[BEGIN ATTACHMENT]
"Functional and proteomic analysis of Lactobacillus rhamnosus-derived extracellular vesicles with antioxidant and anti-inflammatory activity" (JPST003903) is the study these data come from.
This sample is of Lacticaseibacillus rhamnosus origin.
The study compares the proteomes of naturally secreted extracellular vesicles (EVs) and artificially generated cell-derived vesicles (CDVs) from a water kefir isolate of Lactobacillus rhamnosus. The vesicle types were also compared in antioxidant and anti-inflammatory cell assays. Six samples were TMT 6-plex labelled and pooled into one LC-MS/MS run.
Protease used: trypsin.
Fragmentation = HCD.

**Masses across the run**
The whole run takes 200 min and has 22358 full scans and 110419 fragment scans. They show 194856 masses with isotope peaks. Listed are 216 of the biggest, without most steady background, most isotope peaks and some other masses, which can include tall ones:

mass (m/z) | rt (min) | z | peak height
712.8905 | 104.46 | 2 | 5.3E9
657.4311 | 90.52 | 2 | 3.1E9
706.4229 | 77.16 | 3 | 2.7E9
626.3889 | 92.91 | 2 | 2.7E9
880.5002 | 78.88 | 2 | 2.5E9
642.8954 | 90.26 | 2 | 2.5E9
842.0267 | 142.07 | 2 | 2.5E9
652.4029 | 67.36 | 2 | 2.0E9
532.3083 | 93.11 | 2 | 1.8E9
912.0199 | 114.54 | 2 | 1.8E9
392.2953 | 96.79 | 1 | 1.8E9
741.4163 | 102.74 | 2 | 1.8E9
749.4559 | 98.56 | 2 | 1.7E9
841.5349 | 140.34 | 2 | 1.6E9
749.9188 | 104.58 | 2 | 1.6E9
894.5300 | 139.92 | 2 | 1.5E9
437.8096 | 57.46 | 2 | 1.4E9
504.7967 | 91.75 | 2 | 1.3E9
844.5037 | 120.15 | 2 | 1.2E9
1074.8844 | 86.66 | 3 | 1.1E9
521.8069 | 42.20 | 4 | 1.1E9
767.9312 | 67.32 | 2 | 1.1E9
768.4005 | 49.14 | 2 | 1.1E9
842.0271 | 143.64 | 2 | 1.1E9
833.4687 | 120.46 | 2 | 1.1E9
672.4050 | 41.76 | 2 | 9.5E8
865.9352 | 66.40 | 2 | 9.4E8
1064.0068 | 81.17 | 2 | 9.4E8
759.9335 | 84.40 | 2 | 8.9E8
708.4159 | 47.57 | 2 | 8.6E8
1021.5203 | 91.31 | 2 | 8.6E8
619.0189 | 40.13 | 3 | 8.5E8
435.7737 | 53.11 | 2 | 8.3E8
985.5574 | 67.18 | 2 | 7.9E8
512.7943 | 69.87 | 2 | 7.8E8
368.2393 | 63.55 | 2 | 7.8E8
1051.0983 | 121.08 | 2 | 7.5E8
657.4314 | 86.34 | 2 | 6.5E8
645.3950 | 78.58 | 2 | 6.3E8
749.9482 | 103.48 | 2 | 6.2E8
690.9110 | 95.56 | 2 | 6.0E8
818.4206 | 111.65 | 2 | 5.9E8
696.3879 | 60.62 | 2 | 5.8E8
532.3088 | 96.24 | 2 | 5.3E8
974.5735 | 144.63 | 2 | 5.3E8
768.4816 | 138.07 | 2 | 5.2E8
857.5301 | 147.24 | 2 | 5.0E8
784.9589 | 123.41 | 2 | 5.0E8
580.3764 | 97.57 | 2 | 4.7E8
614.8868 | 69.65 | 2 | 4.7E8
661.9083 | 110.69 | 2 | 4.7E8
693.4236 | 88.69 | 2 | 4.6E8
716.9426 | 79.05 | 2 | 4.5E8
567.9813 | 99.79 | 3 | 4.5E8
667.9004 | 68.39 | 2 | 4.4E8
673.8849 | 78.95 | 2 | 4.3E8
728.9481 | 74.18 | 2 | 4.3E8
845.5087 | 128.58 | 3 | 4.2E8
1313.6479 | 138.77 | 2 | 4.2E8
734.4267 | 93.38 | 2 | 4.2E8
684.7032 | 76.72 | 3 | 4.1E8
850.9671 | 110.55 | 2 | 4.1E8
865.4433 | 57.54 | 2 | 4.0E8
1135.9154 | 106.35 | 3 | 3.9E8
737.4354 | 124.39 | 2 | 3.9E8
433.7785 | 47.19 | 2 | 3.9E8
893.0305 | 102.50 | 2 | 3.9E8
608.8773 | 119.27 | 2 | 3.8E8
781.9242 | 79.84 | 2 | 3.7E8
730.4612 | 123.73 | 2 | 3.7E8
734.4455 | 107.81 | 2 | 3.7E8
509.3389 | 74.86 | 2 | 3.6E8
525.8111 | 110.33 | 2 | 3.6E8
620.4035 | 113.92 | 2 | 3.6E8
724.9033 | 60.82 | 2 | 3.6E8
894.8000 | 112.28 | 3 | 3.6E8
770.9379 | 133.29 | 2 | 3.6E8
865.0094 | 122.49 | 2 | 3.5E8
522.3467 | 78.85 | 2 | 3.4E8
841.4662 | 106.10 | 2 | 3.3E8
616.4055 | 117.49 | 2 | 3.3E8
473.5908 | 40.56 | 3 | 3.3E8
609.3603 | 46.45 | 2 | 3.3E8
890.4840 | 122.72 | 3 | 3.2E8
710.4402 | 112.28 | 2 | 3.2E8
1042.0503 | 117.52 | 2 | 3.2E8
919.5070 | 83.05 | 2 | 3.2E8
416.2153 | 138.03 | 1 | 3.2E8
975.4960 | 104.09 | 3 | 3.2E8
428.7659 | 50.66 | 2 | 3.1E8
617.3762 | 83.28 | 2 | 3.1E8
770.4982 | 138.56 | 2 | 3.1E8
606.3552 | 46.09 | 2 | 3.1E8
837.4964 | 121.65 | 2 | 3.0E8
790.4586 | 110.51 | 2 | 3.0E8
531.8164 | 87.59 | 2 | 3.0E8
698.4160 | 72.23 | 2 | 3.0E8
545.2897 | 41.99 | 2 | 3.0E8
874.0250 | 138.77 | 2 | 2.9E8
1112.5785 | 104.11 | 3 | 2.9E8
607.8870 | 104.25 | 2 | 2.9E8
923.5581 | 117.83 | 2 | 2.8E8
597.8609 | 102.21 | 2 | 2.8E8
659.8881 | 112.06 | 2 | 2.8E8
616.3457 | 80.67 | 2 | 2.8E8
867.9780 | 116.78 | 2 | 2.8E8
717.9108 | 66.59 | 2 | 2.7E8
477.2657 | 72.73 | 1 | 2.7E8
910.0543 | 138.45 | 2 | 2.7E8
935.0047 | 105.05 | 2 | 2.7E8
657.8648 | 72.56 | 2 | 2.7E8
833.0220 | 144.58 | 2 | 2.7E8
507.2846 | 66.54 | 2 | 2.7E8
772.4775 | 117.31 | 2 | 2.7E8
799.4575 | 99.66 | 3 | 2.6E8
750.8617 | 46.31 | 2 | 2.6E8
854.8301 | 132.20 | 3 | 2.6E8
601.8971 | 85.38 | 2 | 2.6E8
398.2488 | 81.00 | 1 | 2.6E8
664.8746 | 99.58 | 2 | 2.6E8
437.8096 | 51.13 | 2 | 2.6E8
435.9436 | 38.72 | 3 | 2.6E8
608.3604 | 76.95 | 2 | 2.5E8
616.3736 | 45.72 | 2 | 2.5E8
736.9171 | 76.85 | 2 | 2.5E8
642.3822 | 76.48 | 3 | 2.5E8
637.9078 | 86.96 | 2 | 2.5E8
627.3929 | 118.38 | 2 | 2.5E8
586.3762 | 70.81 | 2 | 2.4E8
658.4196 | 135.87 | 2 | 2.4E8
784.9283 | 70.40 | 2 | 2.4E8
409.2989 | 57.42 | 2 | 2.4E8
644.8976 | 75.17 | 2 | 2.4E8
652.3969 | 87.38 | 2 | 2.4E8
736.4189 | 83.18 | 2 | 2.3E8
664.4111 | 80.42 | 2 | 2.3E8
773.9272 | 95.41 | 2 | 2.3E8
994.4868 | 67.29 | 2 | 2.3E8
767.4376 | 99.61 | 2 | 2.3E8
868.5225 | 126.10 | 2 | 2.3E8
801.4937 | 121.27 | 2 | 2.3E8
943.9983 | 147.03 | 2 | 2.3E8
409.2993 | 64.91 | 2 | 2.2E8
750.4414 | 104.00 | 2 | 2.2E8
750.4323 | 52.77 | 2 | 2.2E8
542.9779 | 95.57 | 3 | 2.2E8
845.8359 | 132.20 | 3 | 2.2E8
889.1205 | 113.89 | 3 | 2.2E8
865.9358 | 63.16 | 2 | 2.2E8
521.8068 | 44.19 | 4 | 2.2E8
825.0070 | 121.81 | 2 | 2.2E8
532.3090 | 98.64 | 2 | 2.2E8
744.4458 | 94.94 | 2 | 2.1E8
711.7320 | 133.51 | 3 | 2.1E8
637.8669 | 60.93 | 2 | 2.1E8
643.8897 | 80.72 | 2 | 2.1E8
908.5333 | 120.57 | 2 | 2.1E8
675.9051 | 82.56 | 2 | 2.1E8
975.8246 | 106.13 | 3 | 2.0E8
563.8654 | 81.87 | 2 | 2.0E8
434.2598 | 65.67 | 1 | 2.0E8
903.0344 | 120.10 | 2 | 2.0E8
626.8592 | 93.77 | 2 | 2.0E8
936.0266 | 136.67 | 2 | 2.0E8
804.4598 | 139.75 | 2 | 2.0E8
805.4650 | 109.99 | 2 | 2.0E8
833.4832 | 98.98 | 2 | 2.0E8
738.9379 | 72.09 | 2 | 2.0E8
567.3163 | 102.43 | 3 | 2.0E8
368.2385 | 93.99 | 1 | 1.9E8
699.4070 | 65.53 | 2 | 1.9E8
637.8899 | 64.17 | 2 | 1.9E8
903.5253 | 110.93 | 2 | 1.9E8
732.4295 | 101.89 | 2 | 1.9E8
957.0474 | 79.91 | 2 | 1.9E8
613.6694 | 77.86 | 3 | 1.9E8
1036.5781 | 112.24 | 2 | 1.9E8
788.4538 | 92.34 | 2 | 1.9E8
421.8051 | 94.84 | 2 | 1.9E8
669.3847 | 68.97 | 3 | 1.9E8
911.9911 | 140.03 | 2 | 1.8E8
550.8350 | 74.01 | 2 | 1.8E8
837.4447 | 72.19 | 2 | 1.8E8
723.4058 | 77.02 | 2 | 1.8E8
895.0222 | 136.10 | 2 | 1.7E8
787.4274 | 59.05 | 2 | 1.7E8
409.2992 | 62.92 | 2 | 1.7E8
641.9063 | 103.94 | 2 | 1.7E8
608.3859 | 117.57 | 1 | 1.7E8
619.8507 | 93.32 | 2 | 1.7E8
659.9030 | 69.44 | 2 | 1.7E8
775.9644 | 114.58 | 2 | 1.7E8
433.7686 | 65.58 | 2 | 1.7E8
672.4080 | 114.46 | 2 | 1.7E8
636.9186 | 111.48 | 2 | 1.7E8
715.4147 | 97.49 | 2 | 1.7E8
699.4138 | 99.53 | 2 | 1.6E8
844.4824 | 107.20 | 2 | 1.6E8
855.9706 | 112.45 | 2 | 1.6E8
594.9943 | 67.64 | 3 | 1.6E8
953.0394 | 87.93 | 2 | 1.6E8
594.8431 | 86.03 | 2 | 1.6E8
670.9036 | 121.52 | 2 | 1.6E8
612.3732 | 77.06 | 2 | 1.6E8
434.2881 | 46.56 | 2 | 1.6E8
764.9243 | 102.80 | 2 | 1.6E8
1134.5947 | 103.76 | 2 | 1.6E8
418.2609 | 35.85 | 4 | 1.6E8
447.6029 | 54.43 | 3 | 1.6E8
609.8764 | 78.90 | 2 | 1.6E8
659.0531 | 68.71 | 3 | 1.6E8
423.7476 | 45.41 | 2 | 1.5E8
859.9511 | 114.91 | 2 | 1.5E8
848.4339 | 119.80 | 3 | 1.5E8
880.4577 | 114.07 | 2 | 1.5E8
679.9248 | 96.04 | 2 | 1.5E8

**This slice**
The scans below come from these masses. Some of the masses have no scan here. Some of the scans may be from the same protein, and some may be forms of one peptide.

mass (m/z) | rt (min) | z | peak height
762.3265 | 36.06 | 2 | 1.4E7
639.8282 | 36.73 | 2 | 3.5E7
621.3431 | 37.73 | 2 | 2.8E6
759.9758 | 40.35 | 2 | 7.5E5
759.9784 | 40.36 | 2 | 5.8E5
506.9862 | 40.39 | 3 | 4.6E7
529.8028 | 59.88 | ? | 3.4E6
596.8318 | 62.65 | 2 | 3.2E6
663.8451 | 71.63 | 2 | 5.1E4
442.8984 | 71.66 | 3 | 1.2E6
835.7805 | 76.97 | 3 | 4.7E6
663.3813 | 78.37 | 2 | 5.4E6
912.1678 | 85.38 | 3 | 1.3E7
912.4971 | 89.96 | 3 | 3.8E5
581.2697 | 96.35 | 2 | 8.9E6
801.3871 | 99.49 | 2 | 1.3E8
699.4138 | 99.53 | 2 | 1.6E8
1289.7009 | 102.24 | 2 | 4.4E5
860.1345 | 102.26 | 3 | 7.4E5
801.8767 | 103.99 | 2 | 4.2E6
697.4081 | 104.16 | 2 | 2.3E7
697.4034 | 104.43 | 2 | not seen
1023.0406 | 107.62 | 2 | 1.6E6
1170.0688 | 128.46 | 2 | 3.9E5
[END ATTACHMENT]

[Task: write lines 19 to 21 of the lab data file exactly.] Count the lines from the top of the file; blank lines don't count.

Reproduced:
392.2953 | 96.79 | 1 | 1.8E9
741.4163 | 102.74 | 2 | 1.8E9
749.4559 | 98.56 | 2 | 1.7E9